The sale of incandescent light bulbs ranging between 40 and 60 watts will be banned in Brazil as of this Thursday (Jun. 30). From now on, selling these bulbs will carry fines between $32 and $460,000. The purpose of the ban is to mitigate energy waste.
A compact fluorescent lamp uses about 75% less energy compared to incandescent bulbs of equivalent brightness. With LED lamps, this can increase to 85%.
Brazil began phasing out incandescent bulbs in 2012, by banning the sale of 150W or higher wattage bulbs. According to the engineer in charge of the Brazilian Labeling Program (PBE) at Brazil's National Institute of Metrology, Quality and Technology (INMETRO), Marcos Borges, efforts to monitor implementation of the ban have an educational purpose, since suppliers have been advised of the ban since last year. “We believe these suppliers will not be abruptly impacted, because they have been receiving guidelines about the phase-out since 2010.”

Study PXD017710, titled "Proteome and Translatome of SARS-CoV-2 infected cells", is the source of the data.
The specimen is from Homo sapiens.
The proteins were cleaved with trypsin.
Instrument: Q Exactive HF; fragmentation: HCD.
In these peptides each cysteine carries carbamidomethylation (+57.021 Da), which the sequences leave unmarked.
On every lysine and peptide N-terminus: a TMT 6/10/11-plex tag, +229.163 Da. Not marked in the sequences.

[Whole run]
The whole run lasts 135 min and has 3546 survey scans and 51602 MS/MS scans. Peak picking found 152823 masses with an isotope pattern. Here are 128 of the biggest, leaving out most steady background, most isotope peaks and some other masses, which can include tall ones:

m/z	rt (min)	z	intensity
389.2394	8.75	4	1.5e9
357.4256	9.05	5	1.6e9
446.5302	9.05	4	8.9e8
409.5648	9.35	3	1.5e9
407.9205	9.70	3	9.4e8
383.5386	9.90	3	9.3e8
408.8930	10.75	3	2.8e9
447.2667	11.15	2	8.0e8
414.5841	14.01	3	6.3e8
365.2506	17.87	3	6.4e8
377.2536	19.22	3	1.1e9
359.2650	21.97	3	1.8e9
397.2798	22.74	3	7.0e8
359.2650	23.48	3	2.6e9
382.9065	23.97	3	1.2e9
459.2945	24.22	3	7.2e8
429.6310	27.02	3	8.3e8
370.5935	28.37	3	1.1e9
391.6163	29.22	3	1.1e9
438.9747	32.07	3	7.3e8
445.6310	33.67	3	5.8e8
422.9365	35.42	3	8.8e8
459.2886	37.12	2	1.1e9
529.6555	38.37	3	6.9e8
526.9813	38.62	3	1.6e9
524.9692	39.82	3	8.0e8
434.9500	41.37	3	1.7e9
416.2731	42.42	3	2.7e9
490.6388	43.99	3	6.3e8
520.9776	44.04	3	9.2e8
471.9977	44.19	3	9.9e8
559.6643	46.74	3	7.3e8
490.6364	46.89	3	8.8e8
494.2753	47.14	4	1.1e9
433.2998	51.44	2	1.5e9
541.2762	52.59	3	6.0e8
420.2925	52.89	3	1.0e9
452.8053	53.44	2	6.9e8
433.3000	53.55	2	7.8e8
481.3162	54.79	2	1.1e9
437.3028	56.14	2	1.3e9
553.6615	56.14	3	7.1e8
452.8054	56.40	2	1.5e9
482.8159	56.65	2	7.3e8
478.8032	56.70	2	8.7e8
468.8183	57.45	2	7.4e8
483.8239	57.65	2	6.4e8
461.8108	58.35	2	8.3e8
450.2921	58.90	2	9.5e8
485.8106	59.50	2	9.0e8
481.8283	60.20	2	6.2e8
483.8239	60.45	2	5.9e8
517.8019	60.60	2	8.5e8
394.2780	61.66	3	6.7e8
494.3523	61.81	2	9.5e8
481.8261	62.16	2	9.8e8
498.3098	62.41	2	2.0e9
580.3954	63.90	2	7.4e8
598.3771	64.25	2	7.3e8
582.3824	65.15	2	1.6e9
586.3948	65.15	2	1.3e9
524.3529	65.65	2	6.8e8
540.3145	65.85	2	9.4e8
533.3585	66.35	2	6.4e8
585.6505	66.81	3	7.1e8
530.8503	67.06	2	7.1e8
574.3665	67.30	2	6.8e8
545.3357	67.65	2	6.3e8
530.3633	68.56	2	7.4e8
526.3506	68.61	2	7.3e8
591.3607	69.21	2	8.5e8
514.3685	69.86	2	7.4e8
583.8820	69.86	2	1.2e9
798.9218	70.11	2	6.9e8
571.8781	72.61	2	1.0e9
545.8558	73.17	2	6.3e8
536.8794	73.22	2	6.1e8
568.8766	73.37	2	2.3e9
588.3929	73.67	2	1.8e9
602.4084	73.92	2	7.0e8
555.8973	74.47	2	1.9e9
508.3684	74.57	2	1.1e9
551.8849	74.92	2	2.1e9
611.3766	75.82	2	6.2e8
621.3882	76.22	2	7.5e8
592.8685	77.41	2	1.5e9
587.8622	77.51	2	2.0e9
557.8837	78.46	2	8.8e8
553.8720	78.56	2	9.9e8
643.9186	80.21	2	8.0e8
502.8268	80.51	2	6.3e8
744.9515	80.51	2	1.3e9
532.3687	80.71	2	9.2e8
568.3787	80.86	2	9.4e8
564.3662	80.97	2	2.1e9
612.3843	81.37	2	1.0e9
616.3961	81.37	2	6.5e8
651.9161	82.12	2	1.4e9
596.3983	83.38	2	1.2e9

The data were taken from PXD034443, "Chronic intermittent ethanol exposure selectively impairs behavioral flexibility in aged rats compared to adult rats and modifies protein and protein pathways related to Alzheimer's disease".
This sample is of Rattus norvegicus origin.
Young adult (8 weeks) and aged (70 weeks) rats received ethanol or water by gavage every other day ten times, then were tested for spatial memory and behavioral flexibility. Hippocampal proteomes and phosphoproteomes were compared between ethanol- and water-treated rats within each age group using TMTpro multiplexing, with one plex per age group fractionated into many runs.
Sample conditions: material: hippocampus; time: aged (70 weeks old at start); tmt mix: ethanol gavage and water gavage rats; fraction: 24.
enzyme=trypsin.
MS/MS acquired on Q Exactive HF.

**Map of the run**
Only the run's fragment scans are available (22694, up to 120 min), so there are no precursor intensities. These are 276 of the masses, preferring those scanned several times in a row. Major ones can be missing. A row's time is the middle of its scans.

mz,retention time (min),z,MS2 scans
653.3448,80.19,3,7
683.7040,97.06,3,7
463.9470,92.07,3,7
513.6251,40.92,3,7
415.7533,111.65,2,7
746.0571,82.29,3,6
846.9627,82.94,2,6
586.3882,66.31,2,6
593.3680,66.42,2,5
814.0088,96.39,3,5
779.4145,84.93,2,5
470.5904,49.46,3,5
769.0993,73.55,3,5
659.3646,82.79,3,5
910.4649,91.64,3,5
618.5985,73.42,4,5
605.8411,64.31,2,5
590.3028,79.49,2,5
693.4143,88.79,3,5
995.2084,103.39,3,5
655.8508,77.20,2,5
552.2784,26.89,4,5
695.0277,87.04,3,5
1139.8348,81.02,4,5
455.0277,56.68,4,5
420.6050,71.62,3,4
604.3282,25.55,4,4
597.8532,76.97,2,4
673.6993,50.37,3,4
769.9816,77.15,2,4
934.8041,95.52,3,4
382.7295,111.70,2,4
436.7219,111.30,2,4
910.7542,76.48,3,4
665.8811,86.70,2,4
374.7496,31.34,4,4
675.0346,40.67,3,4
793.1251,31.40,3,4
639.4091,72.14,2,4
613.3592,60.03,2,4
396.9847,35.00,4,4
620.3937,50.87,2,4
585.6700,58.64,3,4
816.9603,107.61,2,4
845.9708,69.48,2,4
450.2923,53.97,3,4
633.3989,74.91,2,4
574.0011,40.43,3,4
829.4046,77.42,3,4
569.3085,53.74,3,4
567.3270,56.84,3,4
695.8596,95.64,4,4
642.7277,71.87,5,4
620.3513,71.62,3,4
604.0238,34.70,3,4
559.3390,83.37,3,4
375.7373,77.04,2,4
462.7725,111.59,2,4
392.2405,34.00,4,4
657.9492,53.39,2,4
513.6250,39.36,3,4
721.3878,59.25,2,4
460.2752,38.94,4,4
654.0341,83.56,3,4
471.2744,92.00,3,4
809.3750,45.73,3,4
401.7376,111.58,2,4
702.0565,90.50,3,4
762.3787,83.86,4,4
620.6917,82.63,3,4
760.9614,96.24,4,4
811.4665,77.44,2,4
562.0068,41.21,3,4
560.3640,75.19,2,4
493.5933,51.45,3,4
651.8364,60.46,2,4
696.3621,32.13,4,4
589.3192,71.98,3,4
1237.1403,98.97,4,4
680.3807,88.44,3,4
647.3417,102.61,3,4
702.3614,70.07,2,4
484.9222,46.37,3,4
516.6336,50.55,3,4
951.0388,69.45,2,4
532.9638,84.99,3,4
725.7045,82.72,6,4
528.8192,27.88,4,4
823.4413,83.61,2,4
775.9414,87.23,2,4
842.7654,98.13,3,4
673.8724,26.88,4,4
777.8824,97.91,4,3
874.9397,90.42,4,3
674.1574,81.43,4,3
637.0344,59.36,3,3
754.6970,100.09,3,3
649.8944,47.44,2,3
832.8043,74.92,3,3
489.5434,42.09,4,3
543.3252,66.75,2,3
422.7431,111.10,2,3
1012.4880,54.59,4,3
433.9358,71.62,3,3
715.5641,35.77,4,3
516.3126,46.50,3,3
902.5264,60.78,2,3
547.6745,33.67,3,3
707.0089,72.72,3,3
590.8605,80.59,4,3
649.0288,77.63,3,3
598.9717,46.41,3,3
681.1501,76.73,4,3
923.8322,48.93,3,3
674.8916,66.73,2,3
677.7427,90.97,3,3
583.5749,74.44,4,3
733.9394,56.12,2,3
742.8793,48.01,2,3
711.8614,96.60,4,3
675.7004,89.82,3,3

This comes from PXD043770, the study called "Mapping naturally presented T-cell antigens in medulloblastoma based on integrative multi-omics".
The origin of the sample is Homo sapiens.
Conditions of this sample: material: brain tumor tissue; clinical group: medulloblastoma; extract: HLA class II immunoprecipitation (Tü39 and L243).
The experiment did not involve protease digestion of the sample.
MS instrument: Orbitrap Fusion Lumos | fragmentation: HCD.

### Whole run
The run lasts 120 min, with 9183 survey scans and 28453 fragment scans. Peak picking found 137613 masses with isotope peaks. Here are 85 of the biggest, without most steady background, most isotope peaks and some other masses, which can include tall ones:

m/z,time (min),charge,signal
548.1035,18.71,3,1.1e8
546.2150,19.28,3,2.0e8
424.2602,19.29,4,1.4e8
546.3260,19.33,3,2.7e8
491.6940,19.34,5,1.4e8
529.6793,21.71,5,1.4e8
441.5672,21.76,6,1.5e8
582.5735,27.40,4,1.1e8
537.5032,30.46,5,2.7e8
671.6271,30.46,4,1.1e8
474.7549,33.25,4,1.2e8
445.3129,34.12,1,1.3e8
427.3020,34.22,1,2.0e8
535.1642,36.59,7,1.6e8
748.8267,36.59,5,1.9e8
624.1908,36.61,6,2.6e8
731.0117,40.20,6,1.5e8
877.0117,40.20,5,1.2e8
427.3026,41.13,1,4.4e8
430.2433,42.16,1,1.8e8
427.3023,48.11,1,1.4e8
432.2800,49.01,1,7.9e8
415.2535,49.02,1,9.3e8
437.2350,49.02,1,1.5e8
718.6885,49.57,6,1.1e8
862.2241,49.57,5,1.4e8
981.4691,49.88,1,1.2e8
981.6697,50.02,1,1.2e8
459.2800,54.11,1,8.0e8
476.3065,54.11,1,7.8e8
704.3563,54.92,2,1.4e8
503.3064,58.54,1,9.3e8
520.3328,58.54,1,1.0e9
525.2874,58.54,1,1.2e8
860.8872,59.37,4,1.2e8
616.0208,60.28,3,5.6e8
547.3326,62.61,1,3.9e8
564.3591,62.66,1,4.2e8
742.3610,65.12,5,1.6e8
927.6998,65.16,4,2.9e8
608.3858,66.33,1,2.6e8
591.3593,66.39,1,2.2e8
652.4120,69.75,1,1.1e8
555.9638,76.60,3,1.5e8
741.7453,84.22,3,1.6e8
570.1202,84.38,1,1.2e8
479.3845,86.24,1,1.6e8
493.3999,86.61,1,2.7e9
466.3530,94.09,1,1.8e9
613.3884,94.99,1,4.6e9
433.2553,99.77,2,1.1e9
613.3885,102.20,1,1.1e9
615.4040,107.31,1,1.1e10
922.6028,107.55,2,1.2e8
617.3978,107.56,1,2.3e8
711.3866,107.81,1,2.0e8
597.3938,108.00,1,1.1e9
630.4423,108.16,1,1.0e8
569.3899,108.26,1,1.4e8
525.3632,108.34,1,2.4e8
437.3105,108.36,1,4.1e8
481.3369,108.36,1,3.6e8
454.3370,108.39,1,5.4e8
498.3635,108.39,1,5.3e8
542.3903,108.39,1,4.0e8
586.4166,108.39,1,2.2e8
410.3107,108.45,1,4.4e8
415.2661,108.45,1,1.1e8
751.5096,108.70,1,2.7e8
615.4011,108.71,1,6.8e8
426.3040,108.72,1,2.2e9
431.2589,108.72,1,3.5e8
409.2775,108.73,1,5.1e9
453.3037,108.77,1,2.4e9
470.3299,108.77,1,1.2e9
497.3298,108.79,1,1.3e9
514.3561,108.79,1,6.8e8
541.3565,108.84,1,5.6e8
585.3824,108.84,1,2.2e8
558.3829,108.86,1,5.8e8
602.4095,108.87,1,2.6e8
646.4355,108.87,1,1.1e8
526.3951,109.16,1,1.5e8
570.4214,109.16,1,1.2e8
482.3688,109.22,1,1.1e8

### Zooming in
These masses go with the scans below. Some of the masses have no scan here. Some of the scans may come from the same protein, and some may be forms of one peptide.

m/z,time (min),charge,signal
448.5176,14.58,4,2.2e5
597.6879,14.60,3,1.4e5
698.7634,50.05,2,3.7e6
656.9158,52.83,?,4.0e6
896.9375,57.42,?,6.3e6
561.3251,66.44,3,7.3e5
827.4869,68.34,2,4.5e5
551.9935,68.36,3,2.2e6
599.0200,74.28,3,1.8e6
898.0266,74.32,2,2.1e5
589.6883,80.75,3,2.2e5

Borges said INMETRO began a consumer awareness program in 2001, in which it shows consumers that incandescent bulbs have shorter life cycles and use much more energy than compact fluorescent lamps, for example.“It became clear to consumers that compact fluorescent lamp were much more energy-efficient than incandescent bulbs.”
According to INMETRO, in 2010, incandescent light bulbs were used at 70% of Brazilian homes. Now, they are in use at only 30% of the households, and can no longer be sold in Brazil, following a recommendation from the International Energy Agency (IEA).
Translated by Mayra Borges
Fonte: Agência Brasil.